Another big player is the British company GW Pharmaceuticals which has made the majority of its capital by developing and marketing cannabinoid-based drugs. Recently their drug Epidiolex, which treats two rare forms of childhood-onset epileptic seizures, was approved by the FDA to be sold in the United States.

Even though the United States encounters many legal restrictions that often cap the growth of cannabis businesses, medical cannabis companies like Aphria Inc. (APHQF) and Cara Therapeutics (CARA) have found their way.

With the legalization of marijuana in Canada, a new precedent will change the cannabis investment scene in both Canada and the United States. Herrington says he expects the legalization of recreational marijuana will decrease the risk of investment in cannabis not only in Canada, but in the United States as well.

“The market there [Canada] will be huge and there is great potential for growth,” Herrington told us. “Many Canadian companies have what what they see as the inevitable legalization of cannabis in the U.S. factored into their business plans, and will be ready to head south when the regulatory environment is right.”

Is investing in cannabis risky?

Many investors have noted that an increased demand might not be the best thing for cannabis companies. Increased demand is certainly a benefit to cannabis companies, but the issue with increased demand is the increased expenses to keep up with such demand. As The Street notes, while many of these companies are making moves to expand their operations and facilities to meet increased market demand, this will require a lot of spending that might flat-line or decrease the value of the stocks.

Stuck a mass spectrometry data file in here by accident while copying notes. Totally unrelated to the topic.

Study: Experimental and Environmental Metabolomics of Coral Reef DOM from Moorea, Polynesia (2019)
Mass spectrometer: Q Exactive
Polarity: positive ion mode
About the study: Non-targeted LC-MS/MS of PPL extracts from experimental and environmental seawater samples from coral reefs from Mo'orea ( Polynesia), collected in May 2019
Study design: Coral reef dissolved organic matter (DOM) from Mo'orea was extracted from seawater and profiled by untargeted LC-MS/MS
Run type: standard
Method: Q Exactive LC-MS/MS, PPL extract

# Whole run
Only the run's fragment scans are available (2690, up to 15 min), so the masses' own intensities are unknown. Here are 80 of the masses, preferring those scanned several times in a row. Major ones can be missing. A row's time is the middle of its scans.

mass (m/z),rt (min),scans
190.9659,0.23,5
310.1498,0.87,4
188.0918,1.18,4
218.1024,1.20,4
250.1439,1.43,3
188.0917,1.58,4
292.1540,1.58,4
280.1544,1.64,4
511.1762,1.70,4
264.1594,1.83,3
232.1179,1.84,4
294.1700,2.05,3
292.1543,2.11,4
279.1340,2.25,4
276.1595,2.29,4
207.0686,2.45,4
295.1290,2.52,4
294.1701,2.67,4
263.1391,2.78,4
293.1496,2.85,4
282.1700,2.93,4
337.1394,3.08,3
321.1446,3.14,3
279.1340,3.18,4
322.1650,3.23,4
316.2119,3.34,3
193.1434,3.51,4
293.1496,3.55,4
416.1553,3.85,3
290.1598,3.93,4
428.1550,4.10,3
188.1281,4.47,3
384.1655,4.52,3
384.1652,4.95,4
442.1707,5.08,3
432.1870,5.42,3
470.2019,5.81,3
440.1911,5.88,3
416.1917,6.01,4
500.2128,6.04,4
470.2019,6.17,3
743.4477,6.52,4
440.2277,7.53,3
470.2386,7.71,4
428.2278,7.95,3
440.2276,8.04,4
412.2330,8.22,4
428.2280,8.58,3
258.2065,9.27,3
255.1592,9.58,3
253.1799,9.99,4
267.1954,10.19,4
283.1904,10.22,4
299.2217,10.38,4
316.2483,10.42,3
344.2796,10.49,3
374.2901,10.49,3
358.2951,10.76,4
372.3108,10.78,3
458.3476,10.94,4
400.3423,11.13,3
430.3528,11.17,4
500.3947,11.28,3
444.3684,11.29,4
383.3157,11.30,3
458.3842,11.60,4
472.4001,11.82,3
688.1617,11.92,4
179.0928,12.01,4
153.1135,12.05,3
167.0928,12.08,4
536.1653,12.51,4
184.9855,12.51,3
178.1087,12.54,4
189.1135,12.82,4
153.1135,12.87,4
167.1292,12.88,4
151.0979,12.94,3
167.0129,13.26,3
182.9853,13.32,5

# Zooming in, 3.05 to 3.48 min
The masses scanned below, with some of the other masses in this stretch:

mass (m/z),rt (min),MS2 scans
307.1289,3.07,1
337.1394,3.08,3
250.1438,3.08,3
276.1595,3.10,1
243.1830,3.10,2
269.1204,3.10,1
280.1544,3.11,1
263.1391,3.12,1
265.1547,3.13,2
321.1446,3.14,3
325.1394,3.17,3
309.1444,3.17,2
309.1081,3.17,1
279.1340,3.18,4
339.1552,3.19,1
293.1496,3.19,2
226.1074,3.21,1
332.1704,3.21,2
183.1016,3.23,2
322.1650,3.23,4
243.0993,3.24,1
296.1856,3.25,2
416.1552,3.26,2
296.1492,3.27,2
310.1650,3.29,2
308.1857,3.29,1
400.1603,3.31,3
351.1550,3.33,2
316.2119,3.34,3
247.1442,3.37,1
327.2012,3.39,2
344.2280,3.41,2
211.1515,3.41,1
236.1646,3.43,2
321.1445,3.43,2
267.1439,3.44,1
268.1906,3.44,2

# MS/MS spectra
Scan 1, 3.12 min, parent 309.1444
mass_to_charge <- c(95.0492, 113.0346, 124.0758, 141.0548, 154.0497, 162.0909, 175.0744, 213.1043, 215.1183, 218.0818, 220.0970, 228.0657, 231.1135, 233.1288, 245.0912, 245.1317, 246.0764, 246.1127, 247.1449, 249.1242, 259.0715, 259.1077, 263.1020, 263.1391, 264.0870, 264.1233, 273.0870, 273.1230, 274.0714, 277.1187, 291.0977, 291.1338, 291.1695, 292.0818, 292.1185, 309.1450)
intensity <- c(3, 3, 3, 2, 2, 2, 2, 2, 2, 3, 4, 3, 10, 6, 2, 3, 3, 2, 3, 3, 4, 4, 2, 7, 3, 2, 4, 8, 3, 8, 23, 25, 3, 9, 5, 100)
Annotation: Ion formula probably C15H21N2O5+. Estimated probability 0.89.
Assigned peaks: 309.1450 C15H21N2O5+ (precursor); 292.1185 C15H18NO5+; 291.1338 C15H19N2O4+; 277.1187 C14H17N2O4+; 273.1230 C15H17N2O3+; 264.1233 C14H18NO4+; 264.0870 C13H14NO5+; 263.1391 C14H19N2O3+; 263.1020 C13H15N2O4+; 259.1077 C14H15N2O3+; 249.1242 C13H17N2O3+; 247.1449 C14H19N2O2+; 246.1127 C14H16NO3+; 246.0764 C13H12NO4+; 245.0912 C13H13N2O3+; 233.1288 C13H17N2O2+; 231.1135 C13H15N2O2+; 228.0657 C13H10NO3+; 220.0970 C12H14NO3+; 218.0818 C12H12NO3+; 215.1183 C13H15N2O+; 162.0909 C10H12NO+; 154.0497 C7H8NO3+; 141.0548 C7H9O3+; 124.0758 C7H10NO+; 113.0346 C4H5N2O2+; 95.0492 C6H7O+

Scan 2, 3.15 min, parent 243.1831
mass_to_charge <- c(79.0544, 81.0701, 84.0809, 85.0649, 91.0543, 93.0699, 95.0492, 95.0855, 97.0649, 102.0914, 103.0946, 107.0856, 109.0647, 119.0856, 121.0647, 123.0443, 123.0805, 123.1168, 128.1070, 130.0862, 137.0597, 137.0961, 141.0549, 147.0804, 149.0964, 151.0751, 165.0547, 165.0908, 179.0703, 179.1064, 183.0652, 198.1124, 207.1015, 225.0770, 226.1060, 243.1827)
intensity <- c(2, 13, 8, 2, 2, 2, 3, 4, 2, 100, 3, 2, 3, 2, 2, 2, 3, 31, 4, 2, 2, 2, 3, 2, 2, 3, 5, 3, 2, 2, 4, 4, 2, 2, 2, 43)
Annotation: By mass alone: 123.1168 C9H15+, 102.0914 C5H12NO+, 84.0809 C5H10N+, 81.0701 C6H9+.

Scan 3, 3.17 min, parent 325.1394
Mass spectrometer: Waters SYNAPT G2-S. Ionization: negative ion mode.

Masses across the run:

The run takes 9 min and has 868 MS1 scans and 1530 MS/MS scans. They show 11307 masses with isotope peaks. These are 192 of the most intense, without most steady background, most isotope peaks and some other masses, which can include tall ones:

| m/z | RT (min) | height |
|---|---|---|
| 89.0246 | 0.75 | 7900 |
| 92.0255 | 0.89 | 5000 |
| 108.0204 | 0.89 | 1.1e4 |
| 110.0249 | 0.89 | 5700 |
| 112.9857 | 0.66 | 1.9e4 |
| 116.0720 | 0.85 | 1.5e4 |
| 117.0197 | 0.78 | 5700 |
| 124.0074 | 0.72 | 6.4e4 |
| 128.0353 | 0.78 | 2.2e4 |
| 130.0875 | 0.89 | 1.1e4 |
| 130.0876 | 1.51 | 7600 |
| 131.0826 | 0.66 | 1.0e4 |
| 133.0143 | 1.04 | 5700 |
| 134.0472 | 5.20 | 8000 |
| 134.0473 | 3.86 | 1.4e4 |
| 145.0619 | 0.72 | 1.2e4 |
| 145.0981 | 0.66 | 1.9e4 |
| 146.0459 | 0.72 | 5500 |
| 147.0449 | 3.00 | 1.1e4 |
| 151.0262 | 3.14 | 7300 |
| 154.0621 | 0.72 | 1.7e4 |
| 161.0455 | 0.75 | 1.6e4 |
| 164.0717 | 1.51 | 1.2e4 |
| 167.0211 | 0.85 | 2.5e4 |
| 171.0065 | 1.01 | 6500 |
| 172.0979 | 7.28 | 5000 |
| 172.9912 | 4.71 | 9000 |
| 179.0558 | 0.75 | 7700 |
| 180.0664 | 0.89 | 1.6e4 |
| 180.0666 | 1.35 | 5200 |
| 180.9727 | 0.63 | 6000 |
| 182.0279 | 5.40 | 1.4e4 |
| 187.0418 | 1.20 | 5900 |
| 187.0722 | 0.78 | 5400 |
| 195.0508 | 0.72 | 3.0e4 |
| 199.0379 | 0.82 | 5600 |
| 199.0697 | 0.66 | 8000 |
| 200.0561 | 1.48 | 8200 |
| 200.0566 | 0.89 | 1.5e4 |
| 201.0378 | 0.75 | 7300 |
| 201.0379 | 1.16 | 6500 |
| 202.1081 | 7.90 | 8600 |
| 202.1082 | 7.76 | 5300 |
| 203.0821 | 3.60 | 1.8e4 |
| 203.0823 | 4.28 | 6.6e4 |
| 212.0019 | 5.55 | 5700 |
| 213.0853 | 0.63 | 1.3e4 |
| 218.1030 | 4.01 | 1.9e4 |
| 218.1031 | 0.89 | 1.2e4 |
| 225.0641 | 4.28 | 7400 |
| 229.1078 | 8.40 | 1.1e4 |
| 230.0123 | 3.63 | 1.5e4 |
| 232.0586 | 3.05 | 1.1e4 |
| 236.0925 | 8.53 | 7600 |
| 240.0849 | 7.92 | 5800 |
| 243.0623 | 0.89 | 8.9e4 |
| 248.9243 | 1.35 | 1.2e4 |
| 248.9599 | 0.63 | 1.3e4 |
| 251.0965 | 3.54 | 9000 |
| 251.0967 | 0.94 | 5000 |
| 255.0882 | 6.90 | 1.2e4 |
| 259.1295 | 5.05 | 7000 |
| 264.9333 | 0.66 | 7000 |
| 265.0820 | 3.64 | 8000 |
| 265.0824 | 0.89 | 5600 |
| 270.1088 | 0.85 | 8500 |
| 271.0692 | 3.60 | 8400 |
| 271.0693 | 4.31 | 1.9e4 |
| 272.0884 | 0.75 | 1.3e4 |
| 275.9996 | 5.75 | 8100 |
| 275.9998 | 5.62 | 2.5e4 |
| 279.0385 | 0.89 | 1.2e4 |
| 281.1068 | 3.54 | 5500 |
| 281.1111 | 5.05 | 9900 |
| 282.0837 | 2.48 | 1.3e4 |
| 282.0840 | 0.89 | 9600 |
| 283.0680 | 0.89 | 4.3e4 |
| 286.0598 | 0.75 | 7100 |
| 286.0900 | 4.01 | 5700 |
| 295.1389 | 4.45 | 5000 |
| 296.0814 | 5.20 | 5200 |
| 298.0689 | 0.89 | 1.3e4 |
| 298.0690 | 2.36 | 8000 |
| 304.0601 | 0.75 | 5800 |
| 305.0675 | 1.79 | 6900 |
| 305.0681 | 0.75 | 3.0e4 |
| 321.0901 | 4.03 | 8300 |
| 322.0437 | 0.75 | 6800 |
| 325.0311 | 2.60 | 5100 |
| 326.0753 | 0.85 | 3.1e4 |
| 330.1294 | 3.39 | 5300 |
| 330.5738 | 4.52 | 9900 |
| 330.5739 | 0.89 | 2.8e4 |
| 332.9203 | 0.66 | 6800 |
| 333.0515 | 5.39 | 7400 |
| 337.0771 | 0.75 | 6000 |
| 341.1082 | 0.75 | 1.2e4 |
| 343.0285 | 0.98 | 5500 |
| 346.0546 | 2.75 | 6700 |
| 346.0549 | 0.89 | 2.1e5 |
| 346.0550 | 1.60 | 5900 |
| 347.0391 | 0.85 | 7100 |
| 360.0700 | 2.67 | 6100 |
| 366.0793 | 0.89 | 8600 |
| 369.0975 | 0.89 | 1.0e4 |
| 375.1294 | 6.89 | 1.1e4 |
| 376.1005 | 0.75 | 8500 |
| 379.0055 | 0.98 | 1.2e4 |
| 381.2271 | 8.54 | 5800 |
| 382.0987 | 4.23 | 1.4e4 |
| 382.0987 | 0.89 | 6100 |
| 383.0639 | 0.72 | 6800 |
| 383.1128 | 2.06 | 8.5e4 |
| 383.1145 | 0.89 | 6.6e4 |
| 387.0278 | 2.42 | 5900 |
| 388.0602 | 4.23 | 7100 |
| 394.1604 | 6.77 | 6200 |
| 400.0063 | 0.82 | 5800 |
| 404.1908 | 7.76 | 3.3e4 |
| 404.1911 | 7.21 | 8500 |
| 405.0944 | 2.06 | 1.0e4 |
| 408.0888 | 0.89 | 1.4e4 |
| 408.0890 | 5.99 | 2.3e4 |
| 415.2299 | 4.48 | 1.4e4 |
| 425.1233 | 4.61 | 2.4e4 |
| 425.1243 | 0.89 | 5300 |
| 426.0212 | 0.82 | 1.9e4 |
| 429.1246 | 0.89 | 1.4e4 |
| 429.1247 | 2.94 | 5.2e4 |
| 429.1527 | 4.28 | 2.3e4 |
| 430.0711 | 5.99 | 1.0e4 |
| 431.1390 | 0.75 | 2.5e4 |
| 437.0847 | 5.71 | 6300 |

Many big marijuana stocks are in what financial advisers call nosebleed territory and it is likely that there is nowhere further for the stocks to go. Such big name companies as Tilray (TLRY), Cronos (CRON), and even Canopy may be worth a lot on the market right now, but the combination of their inflated market price and excessive spending almost guarantees their stocks are going to flat-line or fall. The story of the Tilray stock highlights this point as Tilray stock jumped by 12.5% then fell by 11% over the course of a single week in September. Just as with the dot com boom and Bitcoin, many cannabis stocks are riding a very large bubble that many experts believe could pop.

Founder of the Canada based business news and stock analysis outlet Equity Guru, Chris Parry discourages investing in these big name marijuana manufacturers.